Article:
Re: virus: Re: Virus: Sociological Change (Anarchy)

Martz (
Tue, 14 Jan 1997 21:53:28 +0000

On Tue, 14 Jan 1997, wrote:
>Organised, as far as I'm concerned is the way in which something is structured.
>If something is organised, then someone, or a body of individuals has sat
>down and decided how things are going to be structured.

So you believe in god? Who organised the biology of your body? Who
organised the cosmos? What committee sat down and said 'yeah, let's have
jupiter over there and let's make a big shiny thing for it to revolve
around'? They'd still be discussing it.

>> >Are we assuming, at this point, that there are no more states left in the
>> >world?
>> Nope. They would simply be groups of people who own some land. If they
>> have representatives through whom I can deal with that group then all
>> the better for me; makes life simpler.
>What I mean is, does our current state, for example, cease to exist, while
>other states, such as America continue to exist. Does your ideal rely on all
>current states in the world being dissolved, and the implementation (if I
>can get away with using that word) of your theory being universal?

America can do what it likes. The fact that they have a govt. makes it
easier for me to deal with them. Note: I am not claiming that they'll
honour that agreement, history does teach some lessons.

>Square one ... here we come.

You have made that point at least three times and each time I have
agreed with you. I'll make it as clear as I can; I consider a return to
govt. to be at least as likely an outcome as anything else. Can we stop
labouring the point now?

>> >Hmmm, it would be interesting, but I'd like a get out clause.
>> You've got one. Identify the person or organisation you feel is best
>> able to protect you and provide for you and cater to your every need,
>> (your mother?) ... and then strike the best deal you can with them,
>> where you give up a certain amount of your freedom in return for their
>> services.
>Essentially you've got that situation already. If you don't like the
>state in which you live, go and live someplace else.

Where? See my other post.

>I see the advantage of your system here though, because geographical boundaries
>are no longer a problem. To uproot and leave the country is an effort, and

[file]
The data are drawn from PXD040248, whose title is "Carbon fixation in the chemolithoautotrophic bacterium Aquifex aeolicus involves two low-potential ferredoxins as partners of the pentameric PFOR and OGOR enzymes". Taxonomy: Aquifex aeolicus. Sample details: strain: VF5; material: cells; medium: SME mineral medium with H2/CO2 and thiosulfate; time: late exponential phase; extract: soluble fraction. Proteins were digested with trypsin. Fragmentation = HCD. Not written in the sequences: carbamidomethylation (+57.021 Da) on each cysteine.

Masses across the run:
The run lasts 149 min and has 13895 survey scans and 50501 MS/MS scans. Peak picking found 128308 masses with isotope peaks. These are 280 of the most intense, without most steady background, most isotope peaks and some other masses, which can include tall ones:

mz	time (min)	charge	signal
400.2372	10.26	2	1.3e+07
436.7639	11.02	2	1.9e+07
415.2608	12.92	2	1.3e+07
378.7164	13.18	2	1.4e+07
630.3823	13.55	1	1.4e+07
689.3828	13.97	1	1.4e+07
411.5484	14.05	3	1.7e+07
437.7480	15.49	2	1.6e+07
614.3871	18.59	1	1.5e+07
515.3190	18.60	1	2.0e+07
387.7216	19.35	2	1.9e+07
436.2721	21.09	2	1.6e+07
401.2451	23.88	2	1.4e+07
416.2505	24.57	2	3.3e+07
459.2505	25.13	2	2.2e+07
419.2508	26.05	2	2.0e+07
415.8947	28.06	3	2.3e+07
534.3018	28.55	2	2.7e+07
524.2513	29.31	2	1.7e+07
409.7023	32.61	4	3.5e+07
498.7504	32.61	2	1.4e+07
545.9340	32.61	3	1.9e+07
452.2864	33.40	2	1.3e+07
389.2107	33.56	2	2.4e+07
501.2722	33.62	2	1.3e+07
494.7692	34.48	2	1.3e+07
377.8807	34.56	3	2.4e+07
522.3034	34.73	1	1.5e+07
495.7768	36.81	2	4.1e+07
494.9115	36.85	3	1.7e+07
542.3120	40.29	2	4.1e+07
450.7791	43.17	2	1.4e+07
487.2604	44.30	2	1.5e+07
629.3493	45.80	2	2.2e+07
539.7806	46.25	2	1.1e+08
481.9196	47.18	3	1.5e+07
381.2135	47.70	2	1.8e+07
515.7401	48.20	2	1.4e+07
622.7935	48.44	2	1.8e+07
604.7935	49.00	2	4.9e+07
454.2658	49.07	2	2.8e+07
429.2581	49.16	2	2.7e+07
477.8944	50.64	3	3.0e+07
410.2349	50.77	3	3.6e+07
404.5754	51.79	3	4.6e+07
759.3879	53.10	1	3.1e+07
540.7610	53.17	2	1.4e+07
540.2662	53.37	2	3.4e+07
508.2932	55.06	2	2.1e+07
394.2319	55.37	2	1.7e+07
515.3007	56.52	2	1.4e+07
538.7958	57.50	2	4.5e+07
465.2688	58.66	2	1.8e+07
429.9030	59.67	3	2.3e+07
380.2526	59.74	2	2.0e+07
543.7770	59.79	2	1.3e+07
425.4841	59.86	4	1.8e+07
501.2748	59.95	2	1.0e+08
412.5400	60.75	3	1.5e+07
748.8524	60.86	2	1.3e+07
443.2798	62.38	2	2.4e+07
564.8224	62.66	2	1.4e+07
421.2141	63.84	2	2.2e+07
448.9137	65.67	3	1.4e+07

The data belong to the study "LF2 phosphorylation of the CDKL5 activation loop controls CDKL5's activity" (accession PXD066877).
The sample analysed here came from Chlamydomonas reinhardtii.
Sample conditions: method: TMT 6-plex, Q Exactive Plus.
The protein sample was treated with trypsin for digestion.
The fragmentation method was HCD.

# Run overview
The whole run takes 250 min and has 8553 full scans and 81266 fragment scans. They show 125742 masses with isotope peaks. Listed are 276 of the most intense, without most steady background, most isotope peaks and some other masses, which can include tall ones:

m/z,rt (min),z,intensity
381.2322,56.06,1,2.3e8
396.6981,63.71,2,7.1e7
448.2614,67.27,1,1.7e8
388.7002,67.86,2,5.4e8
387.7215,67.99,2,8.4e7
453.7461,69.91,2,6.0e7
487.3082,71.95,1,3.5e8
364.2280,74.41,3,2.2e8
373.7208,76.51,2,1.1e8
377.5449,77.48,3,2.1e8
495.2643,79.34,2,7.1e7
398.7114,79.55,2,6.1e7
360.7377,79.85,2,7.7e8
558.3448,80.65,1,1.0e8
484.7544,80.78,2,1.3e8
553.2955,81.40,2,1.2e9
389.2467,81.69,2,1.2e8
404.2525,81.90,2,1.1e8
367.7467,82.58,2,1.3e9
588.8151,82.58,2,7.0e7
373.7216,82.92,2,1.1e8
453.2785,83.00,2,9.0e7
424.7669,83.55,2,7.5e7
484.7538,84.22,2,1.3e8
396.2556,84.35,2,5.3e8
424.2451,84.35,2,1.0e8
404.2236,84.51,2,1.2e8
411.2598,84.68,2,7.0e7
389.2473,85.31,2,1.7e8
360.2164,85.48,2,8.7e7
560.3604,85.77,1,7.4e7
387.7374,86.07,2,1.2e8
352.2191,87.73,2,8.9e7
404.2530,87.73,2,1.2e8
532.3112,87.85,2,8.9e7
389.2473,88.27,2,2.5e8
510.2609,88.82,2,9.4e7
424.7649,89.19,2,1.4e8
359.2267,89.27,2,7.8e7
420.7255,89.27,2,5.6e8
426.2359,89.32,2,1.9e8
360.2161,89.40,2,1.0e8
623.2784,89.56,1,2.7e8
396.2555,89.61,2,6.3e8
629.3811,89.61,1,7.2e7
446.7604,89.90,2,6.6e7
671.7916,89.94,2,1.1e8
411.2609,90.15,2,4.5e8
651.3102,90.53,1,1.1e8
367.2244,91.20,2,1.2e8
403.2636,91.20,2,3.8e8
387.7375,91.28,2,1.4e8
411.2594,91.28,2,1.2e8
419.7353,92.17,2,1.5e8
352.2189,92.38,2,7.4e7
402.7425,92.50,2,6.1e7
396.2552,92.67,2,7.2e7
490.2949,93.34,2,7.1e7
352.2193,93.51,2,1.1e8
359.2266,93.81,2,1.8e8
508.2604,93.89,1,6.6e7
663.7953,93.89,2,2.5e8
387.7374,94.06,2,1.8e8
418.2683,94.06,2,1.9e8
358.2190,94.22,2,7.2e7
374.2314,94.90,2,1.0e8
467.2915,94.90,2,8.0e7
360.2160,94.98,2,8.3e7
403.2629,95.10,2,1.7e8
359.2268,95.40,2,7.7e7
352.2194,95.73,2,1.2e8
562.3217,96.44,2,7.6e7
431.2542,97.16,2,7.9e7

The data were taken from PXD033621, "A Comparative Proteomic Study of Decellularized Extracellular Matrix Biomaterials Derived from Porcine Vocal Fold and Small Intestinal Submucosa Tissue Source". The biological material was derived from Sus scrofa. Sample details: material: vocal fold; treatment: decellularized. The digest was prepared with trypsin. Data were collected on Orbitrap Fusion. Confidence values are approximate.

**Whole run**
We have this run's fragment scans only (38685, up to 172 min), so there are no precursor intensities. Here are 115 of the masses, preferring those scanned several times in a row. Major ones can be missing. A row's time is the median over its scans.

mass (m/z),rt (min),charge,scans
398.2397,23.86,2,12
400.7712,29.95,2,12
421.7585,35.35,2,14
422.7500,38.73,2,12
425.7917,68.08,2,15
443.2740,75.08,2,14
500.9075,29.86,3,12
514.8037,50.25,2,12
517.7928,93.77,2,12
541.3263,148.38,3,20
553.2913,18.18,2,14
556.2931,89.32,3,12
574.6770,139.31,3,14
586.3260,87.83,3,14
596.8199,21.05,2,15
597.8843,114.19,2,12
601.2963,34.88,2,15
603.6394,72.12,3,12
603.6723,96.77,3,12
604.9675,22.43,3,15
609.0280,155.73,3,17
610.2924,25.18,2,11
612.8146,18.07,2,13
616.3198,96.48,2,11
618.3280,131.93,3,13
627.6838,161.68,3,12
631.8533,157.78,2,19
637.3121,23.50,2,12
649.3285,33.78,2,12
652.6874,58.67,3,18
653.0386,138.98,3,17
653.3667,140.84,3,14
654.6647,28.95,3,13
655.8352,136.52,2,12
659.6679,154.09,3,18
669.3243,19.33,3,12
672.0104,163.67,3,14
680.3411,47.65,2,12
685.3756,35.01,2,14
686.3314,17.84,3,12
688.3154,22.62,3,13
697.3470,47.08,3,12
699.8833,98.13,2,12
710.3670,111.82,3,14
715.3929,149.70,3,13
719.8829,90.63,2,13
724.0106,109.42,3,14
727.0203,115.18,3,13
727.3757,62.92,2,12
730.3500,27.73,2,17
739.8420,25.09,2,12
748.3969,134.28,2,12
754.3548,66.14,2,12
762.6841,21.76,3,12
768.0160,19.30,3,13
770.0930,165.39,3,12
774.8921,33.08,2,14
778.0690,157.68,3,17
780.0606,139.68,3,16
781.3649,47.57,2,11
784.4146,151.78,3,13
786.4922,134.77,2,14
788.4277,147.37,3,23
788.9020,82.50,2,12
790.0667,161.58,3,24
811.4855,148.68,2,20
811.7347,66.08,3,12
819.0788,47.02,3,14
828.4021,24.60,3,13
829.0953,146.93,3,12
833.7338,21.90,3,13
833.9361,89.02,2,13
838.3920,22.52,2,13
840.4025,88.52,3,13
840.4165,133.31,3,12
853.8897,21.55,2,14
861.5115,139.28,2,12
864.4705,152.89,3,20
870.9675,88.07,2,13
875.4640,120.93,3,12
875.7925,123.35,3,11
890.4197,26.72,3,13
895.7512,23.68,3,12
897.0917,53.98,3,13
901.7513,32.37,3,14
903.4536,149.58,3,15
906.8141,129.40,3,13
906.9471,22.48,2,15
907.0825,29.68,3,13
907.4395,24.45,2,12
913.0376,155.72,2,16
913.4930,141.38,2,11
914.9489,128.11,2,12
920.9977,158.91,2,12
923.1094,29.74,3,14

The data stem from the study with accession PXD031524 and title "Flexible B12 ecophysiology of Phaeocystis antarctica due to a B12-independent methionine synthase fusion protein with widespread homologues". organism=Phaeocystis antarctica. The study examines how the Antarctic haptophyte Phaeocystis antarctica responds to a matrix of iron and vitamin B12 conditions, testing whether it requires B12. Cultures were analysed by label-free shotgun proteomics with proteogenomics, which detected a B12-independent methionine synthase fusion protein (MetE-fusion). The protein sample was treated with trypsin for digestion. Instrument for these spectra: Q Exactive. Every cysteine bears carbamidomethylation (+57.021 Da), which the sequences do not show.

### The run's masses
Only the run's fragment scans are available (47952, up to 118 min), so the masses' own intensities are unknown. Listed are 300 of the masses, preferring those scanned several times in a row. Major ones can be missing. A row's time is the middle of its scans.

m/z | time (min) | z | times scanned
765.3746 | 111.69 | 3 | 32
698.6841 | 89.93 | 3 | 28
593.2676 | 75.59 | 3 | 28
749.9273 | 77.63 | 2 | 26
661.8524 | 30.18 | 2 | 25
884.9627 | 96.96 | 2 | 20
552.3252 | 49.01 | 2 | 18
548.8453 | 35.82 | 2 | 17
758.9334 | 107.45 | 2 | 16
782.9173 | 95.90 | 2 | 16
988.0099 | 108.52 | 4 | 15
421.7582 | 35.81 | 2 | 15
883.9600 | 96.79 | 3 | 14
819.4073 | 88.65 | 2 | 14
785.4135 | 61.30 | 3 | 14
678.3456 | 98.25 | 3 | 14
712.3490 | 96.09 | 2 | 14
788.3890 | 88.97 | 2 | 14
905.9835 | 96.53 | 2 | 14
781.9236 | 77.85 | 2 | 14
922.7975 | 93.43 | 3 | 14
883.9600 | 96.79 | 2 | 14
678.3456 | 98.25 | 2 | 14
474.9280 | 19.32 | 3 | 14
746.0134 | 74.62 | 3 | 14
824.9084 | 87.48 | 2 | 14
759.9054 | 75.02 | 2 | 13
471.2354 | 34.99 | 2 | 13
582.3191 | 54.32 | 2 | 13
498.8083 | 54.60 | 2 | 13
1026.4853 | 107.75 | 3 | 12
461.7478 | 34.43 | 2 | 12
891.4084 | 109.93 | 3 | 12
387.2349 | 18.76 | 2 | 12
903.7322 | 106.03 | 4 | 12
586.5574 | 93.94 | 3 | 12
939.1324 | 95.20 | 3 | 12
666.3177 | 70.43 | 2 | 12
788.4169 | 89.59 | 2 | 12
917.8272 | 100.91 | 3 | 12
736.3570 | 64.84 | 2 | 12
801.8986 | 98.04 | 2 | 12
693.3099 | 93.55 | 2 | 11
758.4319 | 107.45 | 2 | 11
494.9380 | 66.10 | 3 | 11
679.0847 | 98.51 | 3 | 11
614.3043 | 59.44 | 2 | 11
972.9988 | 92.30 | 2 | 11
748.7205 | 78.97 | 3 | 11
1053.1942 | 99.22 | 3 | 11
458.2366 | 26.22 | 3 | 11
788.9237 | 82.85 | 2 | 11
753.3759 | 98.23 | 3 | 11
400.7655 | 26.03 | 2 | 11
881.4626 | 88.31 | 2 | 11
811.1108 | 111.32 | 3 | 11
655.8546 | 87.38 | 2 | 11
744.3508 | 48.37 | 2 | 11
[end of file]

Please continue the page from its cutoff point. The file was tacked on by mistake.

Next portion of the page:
>not cheap, and involves leaving family and friends. If you can get the
>system to come to you, then things are much better.

That is one of the advantages, yes.

>Language only. These volountary contributions are in the place of current
>taxation, hence the reason I used the word.

No they're not. People donating money to a favoured cause is not the
same as, or a replacement for, taxes. Taxes would not exist, they would
not be replaced.

>How much do you think charities make in comparison to governments?

How much more do you think they'd make if the govt. wasn't nicking 25%
of our wages?

>> Nobody in the
>> world gives cigarettes to homeless people in doorways.
>I don't, but then I smoke Silk Cut Ultras.
>> Where's the
>> incentive, huh?
>There is none.

But people still do it. I rest my case.

>> It couldn't simply be that I might want to share some of
>> my comparative success with those less fortunate?
>Maybe, but you might be a nice guy. Mr Mean isn't going to give a fuck.

That's up to him. Who am I to tell him any different.

>> >Is this a majority? If it is, then your model is just degenerating back into
>> >that which you [I assume] despise.
>> I don't know what you assume but it appears to be wrong.
>I assume (from reference to previous posts) that you are unhappy with the
>effectiveness of democracy. Democracy is done by majority which seems to
>be what you're suggesting here. That's what I picked you up on.

There's a big difference between 'unhappy with' and 'despise'. You're
putting words in my mouth again.

>Do you really think the banking industry couldn't survive
>> without government?
>It could now, but if government did not exist before banking, then it wouldn't
>have been pretty.

I disagree. The need to interact commercially is a fairly potent driving
force. I think it would have muddled by.

>> Why don't you go your way and I go mine? (sounds like a song) Wouldn't
>> that be nice.
>Ahah. Now, I talked about this in the Foetal stages of this thread. About
>the setting up of the social contract. Remember? I was told it wouldn't
>work, but I don't see why it can't.

I don't have the early part of the thread to hand, can you remind me
what you said so I can see why I disagreed with you (if indeed it was

>> >> >Where does this money come from?
>> >>
>> >> >From whatever talent or resource I sell for a living, of course.
>> >
>> >Are all individuals private self-employed people, contracting their services
>> >out, or can you work for someone?
>> We're all working for ourselves Richard. We do so by selling our
>> services for the best price we can get.
>This was a serious question, concerning the nature of your state, 'cos I'm
>trying to build up a fairly definitive picture of it. There's no need to
>sound patronising.

I'm sorry if the tone seems patronising but it was nonetheless a serious
answer. We would all work for ourselves, just as we do now.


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